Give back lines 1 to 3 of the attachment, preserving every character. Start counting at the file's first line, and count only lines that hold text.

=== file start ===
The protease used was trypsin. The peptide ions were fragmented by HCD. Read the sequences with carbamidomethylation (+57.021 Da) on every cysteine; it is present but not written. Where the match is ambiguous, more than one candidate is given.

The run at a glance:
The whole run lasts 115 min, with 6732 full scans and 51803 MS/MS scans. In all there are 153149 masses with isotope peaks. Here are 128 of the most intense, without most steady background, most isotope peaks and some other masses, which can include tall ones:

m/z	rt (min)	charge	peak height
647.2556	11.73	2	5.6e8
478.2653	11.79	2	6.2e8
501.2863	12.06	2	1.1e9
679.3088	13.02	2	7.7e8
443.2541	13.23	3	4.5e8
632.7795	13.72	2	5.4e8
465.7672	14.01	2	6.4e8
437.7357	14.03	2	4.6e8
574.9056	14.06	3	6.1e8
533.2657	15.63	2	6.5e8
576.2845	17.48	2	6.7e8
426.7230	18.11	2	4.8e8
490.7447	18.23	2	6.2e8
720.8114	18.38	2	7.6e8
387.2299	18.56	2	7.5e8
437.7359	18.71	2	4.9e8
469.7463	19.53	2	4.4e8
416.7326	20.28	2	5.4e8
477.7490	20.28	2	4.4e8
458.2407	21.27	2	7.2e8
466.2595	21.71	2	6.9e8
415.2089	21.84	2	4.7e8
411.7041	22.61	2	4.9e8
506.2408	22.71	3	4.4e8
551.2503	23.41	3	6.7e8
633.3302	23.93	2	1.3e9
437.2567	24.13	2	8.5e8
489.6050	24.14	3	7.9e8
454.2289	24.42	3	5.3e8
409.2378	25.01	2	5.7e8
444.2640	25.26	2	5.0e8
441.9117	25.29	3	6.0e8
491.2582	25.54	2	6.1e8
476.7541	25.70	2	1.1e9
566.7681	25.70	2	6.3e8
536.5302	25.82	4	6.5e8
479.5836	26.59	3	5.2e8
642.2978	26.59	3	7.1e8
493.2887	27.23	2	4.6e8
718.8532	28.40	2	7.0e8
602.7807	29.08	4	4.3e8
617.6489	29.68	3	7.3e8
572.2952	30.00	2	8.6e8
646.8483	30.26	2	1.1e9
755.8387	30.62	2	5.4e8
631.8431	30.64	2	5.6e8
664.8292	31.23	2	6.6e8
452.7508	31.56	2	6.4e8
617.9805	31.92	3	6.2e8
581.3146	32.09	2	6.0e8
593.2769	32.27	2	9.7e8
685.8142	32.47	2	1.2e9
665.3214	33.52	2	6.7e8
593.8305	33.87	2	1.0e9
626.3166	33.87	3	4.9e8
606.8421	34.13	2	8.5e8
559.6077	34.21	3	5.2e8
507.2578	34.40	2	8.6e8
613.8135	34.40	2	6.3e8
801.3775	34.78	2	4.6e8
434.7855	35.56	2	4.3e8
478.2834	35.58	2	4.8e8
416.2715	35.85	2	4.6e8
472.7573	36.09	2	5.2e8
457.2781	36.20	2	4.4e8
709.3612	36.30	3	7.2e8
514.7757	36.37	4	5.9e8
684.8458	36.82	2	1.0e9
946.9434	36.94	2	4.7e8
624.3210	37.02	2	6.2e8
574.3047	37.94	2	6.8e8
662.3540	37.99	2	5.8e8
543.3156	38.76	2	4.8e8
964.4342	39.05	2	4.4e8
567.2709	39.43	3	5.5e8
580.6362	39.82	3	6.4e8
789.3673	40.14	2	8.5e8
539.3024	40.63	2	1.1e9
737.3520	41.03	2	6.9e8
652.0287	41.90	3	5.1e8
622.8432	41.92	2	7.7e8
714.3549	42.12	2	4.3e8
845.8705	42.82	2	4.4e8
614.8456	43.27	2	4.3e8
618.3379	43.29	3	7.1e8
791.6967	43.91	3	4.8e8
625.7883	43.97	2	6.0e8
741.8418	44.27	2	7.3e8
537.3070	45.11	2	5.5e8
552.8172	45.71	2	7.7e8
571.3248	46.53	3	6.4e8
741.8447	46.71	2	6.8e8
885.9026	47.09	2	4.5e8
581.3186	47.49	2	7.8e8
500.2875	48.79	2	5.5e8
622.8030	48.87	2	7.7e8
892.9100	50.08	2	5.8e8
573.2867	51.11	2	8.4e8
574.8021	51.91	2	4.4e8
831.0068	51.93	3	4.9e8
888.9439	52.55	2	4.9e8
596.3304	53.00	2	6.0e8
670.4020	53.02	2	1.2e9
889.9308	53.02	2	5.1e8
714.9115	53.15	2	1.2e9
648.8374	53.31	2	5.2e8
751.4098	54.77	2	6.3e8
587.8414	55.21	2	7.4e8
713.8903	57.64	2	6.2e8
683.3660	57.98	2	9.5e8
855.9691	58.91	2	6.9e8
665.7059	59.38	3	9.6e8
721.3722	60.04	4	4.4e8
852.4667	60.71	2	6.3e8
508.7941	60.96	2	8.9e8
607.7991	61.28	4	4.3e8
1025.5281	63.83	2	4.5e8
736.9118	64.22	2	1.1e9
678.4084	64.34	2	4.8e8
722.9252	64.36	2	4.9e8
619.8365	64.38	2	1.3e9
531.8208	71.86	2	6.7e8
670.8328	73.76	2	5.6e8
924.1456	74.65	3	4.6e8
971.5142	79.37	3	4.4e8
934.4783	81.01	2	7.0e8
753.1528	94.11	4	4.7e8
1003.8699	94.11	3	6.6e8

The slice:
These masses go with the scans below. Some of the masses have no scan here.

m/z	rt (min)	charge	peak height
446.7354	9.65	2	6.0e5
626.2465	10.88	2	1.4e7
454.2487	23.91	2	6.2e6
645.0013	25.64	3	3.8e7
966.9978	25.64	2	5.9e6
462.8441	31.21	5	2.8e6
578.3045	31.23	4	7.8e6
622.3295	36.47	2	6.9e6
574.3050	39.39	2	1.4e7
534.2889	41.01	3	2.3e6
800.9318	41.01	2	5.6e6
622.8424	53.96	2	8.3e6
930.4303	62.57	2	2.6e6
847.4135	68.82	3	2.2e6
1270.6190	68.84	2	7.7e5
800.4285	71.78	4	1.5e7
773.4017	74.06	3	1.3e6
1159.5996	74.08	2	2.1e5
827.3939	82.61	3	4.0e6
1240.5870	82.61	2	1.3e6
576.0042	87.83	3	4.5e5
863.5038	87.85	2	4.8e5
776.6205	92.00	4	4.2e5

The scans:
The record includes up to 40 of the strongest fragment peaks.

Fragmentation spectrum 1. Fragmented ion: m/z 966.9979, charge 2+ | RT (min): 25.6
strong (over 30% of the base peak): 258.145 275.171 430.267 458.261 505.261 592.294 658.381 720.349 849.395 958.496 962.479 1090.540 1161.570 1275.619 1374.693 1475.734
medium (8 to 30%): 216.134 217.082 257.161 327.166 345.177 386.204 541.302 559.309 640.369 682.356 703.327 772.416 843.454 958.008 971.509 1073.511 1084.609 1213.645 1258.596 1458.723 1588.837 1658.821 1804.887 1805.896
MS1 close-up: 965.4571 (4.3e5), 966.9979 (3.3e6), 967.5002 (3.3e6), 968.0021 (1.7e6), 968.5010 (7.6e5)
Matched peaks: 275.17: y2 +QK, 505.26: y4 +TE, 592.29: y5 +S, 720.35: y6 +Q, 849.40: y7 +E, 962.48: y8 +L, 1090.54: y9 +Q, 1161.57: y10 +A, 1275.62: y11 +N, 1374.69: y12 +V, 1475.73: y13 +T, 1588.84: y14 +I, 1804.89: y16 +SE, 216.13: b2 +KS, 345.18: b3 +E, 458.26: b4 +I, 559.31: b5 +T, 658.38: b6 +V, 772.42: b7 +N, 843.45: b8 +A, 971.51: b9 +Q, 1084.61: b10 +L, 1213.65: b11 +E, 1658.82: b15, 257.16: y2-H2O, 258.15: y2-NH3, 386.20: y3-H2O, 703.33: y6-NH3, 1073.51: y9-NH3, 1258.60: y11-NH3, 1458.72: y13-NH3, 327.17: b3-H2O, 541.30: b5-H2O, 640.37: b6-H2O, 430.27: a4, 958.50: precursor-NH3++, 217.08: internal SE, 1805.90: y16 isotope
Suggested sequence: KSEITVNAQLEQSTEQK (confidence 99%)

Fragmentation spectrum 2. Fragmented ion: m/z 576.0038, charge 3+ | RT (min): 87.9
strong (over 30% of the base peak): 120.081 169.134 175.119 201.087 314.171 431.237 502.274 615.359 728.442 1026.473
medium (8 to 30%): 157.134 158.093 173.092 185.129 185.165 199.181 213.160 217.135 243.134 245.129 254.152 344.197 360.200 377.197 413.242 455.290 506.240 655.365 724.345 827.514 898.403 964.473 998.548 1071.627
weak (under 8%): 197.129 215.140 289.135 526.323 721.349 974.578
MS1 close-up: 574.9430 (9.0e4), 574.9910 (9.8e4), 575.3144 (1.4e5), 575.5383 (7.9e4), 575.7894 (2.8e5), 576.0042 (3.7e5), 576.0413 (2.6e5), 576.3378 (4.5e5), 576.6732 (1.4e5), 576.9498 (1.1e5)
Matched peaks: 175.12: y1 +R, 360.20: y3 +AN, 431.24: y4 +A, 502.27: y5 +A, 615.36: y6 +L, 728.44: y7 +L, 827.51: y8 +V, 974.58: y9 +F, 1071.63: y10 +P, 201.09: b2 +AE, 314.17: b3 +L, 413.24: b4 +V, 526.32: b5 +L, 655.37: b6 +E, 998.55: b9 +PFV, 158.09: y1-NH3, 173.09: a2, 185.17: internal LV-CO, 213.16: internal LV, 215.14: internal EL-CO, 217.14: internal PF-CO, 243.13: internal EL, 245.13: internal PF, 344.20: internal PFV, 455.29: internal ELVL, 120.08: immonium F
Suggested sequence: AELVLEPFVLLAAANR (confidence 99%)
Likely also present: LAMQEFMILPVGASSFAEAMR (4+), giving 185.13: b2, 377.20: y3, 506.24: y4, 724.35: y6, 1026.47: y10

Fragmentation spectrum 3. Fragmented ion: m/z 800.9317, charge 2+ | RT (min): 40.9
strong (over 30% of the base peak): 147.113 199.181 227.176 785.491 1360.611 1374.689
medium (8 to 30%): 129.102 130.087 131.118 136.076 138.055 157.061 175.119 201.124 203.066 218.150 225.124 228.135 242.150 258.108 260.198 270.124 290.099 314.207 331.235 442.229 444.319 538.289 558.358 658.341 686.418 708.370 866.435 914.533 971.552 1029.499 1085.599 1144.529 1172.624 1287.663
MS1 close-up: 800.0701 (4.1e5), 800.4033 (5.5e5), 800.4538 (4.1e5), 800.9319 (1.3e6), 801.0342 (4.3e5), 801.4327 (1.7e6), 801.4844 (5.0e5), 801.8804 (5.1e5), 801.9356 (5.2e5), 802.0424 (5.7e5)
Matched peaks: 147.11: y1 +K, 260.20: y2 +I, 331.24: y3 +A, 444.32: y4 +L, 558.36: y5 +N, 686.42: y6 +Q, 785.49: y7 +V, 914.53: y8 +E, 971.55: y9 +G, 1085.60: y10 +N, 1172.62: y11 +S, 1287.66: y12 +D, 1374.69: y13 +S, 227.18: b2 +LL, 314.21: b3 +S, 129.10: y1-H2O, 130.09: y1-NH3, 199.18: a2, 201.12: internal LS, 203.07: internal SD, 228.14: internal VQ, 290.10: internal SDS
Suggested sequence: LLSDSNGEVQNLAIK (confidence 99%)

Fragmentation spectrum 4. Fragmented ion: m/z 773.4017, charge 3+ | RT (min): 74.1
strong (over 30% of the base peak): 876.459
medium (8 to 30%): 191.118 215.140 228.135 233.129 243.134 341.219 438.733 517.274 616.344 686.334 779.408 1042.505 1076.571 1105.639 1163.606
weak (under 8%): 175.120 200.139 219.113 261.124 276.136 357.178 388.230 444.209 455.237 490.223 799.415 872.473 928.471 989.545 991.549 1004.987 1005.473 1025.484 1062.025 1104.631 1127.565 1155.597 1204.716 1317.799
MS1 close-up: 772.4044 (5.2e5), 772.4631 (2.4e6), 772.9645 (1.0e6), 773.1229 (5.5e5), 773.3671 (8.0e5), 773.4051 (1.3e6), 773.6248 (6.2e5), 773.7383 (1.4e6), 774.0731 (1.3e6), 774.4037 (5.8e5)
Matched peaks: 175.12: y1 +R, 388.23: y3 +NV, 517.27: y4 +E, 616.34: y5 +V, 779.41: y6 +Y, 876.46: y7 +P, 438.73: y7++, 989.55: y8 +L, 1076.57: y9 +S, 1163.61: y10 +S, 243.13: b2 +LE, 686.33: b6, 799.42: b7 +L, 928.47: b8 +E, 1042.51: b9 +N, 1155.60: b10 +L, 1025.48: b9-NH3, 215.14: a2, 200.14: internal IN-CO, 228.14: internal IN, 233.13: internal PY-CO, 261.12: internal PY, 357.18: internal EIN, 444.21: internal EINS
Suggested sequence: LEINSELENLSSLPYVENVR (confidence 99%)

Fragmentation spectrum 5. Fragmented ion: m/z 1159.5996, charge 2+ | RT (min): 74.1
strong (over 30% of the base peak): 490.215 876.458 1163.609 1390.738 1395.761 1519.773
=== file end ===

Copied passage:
The protease used was trypsin. The peptide ions were fragmented by HCD. Read the sequences with carbamidomethylation (+57.021 Da) on every cysteine; it is present but not written. Where the match is ambiguous, more than one candidate is given.

The run at a glance:
The whole run lasts 115 min, with 6732 full scans and 51803 MS/MS scans. In all there are 153149 masses with isotope peaks. Here are 128 of the most intense, without most steady background, most isotope peaks and some other masses, which can include tall ones: